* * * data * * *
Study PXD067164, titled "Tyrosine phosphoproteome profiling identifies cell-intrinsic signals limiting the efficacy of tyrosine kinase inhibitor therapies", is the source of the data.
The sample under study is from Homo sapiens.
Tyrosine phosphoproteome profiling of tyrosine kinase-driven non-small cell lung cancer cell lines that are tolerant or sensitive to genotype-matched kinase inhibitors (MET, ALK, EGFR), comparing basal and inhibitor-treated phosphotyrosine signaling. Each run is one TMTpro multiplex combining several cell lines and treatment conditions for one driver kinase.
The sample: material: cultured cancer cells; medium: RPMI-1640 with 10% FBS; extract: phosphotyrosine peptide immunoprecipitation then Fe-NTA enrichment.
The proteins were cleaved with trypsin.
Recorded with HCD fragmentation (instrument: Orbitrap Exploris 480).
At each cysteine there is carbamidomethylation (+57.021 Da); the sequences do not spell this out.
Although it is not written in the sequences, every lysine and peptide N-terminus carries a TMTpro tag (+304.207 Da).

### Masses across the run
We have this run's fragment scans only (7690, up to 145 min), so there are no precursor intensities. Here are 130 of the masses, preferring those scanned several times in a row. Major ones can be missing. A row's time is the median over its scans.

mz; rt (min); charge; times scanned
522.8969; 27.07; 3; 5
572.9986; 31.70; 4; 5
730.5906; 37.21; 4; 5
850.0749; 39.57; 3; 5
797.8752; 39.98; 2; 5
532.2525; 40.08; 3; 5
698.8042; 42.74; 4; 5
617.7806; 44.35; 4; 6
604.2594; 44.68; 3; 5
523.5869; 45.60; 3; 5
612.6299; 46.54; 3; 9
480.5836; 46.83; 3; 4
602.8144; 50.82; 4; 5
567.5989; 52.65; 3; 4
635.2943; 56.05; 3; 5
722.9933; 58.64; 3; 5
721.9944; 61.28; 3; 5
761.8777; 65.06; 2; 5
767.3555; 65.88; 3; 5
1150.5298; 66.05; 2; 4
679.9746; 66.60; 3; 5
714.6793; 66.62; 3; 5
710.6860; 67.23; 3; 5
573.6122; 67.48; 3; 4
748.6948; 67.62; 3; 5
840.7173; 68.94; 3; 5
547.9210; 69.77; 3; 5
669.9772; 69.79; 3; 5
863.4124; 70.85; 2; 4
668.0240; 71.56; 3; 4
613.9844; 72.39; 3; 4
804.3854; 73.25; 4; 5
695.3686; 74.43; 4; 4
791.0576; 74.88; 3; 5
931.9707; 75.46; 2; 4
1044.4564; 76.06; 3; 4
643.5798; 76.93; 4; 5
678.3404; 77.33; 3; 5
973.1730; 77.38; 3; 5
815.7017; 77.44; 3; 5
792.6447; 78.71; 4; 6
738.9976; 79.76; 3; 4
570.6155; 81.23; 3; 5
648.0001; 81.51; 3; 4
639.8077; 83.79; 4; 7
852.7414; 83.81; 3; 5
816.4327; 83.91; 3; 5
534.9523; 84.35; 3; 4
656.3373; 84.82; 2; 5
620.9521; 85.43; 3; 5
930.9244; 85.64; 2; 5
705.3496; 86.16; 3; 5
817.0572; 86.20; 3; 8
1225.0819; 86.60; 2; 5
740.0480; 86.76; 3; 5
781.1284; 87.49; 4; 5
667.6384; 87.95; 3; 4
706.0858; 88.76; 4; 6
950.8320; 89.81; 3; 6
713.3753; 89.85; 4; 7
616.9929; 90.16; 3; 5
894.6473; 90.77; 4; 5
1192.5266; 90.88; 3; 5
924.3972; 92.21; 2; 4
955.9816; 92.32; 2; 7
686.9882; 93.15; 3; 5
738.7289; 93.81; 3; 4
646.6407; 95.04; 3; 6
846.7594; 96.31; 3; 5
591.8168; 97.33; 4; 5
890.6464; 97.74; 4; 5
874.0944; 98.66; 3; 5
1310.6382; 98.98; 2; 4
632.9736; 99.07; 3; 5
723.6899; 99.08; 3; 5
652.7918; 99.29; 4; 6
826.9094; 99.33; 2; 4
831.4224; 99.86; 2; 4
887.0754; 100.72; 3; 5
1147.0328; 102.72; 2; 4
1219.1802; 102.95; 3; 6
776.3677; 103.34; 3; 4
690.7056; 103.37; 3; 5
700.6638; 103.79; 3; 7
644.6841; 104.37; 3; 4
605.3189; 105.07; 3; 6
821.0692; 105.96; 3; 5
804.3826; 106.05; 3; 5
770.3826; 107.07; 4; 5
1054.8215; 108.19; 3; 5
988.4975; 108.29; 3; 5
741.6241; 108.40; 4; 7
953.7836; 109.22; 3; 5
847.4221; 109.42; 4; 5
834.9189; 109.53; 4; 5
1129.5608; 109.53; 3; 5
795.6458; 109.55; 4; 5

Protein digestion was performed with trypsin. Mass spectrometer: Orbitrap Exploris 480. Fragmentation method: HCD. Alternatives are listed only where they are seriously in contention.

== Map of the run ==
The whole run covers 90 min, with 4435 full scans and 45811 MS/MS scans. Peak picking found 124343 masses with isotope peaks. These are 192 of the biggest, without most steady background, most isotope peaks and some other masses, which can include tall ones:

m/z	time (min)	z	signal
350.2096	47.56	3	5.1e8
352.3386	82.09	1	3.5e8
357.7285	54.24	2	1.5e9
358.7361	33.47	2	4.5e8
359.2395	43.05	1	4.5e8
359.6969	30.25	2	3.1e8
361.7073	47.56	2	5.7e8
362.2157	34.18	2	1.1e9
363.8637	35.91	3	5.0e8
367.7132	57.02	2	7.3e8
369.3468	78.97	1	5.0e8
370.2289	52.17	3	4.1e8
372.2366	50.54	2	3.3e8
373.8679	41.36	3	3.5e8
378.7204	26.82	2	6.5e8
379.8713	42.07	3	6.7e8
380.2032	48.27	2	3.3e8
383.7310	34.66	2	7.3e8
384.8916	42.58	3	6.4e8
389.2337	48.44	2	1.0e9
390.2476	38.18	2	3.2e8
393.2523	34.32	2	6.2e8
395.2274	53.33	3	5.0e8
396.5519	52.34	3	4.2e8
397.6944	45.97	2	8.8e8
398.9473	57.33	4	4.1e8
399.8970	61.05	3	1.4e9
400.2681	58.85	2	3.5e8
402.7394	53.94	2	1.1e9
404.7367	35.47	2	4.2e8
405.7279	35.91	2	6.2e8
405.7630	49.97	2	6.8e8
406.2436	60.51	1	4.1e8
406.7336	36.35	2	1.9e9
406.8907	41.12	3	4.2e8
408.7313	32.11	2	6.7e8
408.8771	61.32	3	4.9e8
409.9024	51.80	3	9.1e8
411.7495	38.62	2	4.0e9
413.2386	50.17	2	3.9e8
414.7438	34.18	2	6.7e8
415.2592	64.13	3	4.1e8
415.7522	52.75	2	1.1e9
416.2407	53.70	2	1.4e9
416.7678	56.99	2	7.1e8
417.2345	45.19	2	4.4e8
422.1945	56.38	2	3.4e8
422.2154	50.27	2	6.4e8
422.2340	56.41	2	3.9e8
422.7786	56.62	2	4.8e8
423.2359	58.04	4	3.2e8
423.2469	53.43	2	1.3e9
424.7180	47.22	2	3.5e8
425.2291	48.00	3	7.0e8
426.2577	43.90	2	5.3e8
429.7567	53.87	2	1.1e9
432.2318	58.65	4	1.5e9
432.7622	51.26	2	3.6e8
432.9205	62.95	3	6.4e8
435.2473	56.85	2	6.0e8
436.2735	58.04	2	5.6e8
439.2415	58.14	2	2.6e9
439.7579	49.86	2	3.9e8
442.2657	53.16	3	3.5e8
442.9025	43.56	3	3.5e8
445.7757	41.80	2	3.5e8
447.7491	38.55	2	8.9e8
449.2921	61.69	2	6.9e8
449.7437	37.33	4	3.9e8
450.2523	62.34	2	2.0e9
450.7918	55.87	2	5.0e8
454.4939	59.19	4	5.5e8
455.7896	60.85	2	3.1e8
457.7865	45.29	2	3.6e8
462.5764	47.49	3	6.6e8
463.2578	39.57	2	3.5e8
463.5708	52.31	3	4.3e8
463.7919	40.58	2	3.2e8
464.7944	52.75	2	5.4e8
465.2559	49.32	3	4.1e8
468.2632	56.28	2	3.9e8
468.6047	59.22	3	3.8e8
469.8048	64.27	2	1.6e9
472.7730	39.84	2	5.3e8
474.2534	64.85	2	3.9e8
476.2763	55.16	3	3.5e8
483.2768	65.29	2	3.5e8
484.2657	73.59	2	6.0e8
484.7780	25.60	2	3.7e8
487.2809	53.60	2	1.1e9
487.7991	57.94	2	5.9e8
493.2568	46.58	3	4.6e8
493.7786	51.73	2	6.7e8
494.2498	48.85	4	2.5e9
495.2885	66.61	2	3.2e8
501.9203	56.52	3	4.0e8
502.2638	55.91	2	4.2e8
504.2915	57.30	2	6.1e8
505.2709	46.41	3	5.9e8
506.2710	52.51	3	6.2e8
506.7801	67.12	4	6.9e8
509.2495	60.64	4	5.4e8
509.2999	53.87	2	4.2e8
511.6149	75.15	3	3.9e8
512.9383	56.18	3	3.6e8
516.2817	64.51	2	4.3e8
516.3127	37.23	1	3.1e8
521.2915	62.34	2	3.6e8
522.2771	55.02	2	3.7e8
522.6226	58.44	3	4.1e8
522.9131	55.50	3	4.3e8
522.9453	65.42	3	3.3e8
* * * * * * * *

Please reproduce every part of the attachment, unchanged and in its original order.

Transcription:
Study PXD067164, titled "Tyrosine phosphoproteome profiling identifies cell-intrinsic signals limiting the efficacy of tyrosine kinase inhibitor therapies", is the source of the data.
The sample under study is from Homo sapiens.
Tyrosine phosphoproteome profiling of tyrosine kinase-driven non-small cell lung cancer cell lines that are tolerant or sensitive to genotype-matched kinase inhibitors (MET, ALK, EGFR), comparing basal and inhibitor-treated phosphotyrosine signaling. Each run is one TMTpro multiplex combining several cell lines and treatment conditions for one driver kinase.
The sample: material: cultured cancer cells; medium: RPMI-1640 with 10% FBS; extract: phosphotyrosine peptide immunoprecipitation then Fe-NTA enrichment.
The proteins were cleaved with trypsin.
Recorded with HCD fragmentation (instrument: Orbitrap Exploris 480).
At each cysteine there is carbamidomethylation (+57.021 Da); the sequences do not spell this out.
Although it is not written in the sequences, every lysine and peptide N-terminus carries a TMTpro tag (+304.207 Da).

### Masses across the run
We have this run's fragment scans only (7690, up to 145 min), so there are no precursor intensities. Here are 130 of the masses, preferring those scanned several times in a row. Major ones can be missing. A row's time is the median over its scans.

mz; rt (min); charge; times scanned
522.8969; 27.07; 3; 5
572.9986; 31.70; 4; 5
730.5906; 37.21; 4; 5
850.0749; 39.57; 3; 5
797.8752; 39.98; 2; 5
532.2525; 40.08; 3; 5
698.8042; 42.74; 4; 5
617.7806; 44.35; 4; 6
604.2594; 44.68; 3; 5
523.5869; 45.60; 3; 5
612.6299; 46.54; 3; 9
480.5836; 46.83; 3; 4
602.8144; 50.82; 4; 5
567.5989; 52.65; 3; 4
635.2943; 56.05; 3; 5
722.9933; 58.64; 3; 5
721.9944; 61.28; 3; 5
761.8777; 65.06; 2; 5
767.3555; 65.88; 3; 5
1150.5298; 66.05; 2; 4
679.9746; 66.60; 3; 5
714.6793; 66.62; 3; 5
710.6860; 67.23; 3; 5
573.6122; 67.48; 3; 4
748.6948; 67.62; 3; 5
840.7173; 68.94; 3; 5
547.9210; 69.77; 3; 5
669.9772; 69.79; 3; 5
863.4124; 70.85; 2; 4
668.0240; 71.56; 3; 4
613.9844; 72.39; 3; 4
804.3854; 73.25; 4; 5
695.3686; 74.43; 4; 4
791.0576; 74.88; 3; 5
931.9707; 75.46; 2; 4
1044.4564; 76.06; 3; 4
643.5798; 76.93; 4; 5
678.3404; 77.33; 3; 5
973.1730; 77.38; 3; 5
815.7017; 77.44; 3; 5
792.6447; 78.71; 4; 6
738.9976; 79.76; 3; 4
570.6155; 81.23; 3; 5
648.0001; 81.51; 3; 4
639.8077; 83.79; 4; 7
852.7414; 83.81; 3; 5
816.4327; 83.91; 3; 5
534.9523; 84.35; 3; 4
656.3373; 84.82; 2; 5
620.9521; 85.43; 3; 5
930.9244; 85.64; 2; 5
705.3496; 86.16; 3; 5
817.0572; 86.20; 3; 8
1225.0819; 86.60; 2; 5
740.0480; 86.76; 3; 5
781.1284; 87.49; 4; 5
667.6384; 87.95; 3; 4
706.0858; 88.76; 4; 6
950.8320; 89.81; 3; 6
713.3753; 89.85; 4; 7
616.9929; 90.16; 3; 5
894.6473; 90.77; 4; 5
1192.5266; 90.88; 3; 5
924.3972; 92.21; 2; 4
955.9816; 92.32; 2; 7
686.9882; 93.15; 3; 5
738.7289; 93.81; 3; 4
646.6407; 95.04; 3; 6
846.7594; 96.31; 3; 5
591.8168; 97.33; 4; 5
890.6464; 97.74; 4; 5
874.0944; 98.66; 3; 5
1310.6382; 98.98; 2; 4
632.9736; 99.07; 3; 5
723.6899; 99.08; 3; 5
652.7918; 99.29; 4; 6
826.9094; 99.33; 2; 4
831.4224; 99.86; 2; 4
887.0754; 100.72; 3; 5
1147.0328; 102.72; 2; 4
1219.1802; 102.95; 3; 6
776.3677; 103.34; 3; 4
690.7056; 103.37; 3; 5
700.6638; 103.79; 3; 7
644.6841; 104.37; 3; 4
605.3189; 105.07; 3; 6
821.0692; 105.96; 3; 5
804.3826; 106.05; 3; 5
770.3826; 107.07; 4; 5
1054.8215; 108.19; 3; 5
988.4975; 108.29; 3; 5
741.6241; 108.40; 4; 7
953.7836; 109.22; 3; 5
847.4221; 109.42; 4; 5
834.9189; 109.53; 4; 5
1129.5608; 109.53; 3; 5
795.6458; 109.55; 4; 5

Protein digestion was performed with trypsin. Mass spectrometer: Orbitrap Exploris 480. Fragmentation method: HCD. Alternatives are listed only where they are seriously in contention.

== Map of the run ==
The whole run covers 90 min, with 4435 full scans and 45811 MS/MS scans. Peak picking found 124343 masses with isotope peaks. These are 192 of the biggest, without most steady background, most isotope peaks and some other masses, which can include tall ones:

m/z	time (min)	z	signal
350.2096	47.56	3	5.1e8
352.3386	82.09	1	3.5e8
357.7285	54.24	2	1.5e9
358.7361	33.47	2	4.5e8
359.2395	43.05	1	4.5e8
359.6969	30.25	2	3.1e8
361.7073	47.56	2	5.7e8
362.2157	34.18	2	1.1e9
363.8637	35.91	3	5.0e8
367.7132	57.02	2	7.3e8
369.3468	78.97	1	5.0e8
370.2289	52.17	3	4.1e8
372.2366	50.54	2	3.3e8
373.8679	41.36	3	3.5e8
378.7204	26.82	2	6.5e8
379.8713	42.07	3	6.7e8
380.2032	48.27	2	3.3e8
383.7310	34.66	2	7.3e8
384.8916	42.58	3	6.4e8
389.2337	48.44	2	1.0e9
390.2476	38.18	2	3.2e8
393.2523	34.32	2	6.2e8
395.2274	53.33	3	5.0e8
396.5519	52.34	3	4.2e8
397.6944	45.97	2	8.8e8
398.9473	57.33	4	4.1e8
399.8970	61.05	3	1.4e9
400.2681	58.85	2	3.5e8
402.7394	53.94	2	1.1e9
404.7367	35.47	2	4.2e8
405.7279	35.91	2	6.2e8
405.7630	49.97	2	6.8e8
406.2436	60.51	1	4.1e8
406.7336	36.35	2	1.9e9
406.8907	41.12	3	4.2e8
408.7313	32.11	2	6.7e8
408.8771	61.32	3	4.9e8
409.9024	51.80	3	9.1e8
411.7495	38.62	2	4.0e9
413.2386	50.17	2	3.9e8
414.7438	34.18	2	6.7e8
415.2592	64.13	3	4.1e8
415.7522	52.75	2	1.1e9
416.2407	53.70	2	1.4e9
416.7678	56.99	2	7.1e8
417.2345	45.19	2	4.4e8
422.1945	56.38	2	3.4e8
422.2154	50.27	2	6.4e8
422.2340	56.41	2	3.9e8
422.7786	56.62	2	4.8e8
423.2359	58.04	4	3.2e8
423.2469	53.43	2	1.3e9
424.7180	47.22	2	3.5e8
425.2291	48.00	3	7.0e8
426.2577	43.90	2	5.3e8
429.7567	53.87	2	1.1e9
432.2318	58.65	4	1.5e9
432.7622	51.26	2	3.6e8
432.9205	62.95	3	6.4e8
435.2473	56.85	2	6.0e8
436.2735	58.04	2	5.6e8
439.2415	58.14	2	2.6e9
439.7579	49.86	2	3.9e8
442.2657	53.16	3	3.5e8
442.9025	43.56	3	3.5e8
445.7757	41.80	2	3.5e8
447.7491	38.55	2	8.9e8
449.2921	61.69	2	6.9e8
449.7437	37.33	4	3.9e8
450.2523	62.34	2	2.0e9
450.7918	55.87	2	5.0e8
454.4939	59.19	4	5.5e8
455.7896	60.85	2	3.1e8
457.7865	45.29	2	3.6e8
462.5764	47.49	3	6.6e8
463.2578	39.57	2	3.5e8
463.5708	52.31	3	4.3e8
463.7919	40.58	2	3.2e8
464.7944	52.75	2	5.4e8
465.2559	49.32	3	4.1e8
468.2632	56.28	2	3.9e8
468.6047	59.22	3	3.8e8
469.8048	64.27	2	1.6e9
472.7730	39.84	2	5.3e8
474.2534	64.85	2	3.9e8
476.2763	55.16	3	3.5e8
483.2768	65.29	2	3.5e8
484.2657	73.59	2	6.0e8
484.7780	25.60	2	3.7e8
487.2809	53.60	2	1.1e9
487.7991	57.94	2	5.9e8
493.2568	46.58	3	4.6e8
493.7786	51.73	2	6.7e8
494.2498	48.85	4	2.5e9
495.2885	66.61	2	3.2e8
501.9203	56.52	3	4.0e8
502.2638	55.91	2	4.2e8
504.2915	57.30	2	6.1e8
505.2709	46.41	3	5.9e8
506.2710	52.51	3	6.2e8
506.7801	67.12	4	6.9e8
509.2495	60.64	4	5.4e8
509.2999	53.87	2	4.2e8
511.6149	75.15	3	3.9e8
512.9383	56.18	3	3.6e8
516.2817	64.51	2	4.3e8
516.3127	37.23	1	3.1e8
521.2915	62.34	2	3.6e8
522.2771	55.02	2	3.7e8
522.6226	58.44	3	4.1e8
522.9131	55.50	3	4.3e8
522.9453	65.42	3	3.3e8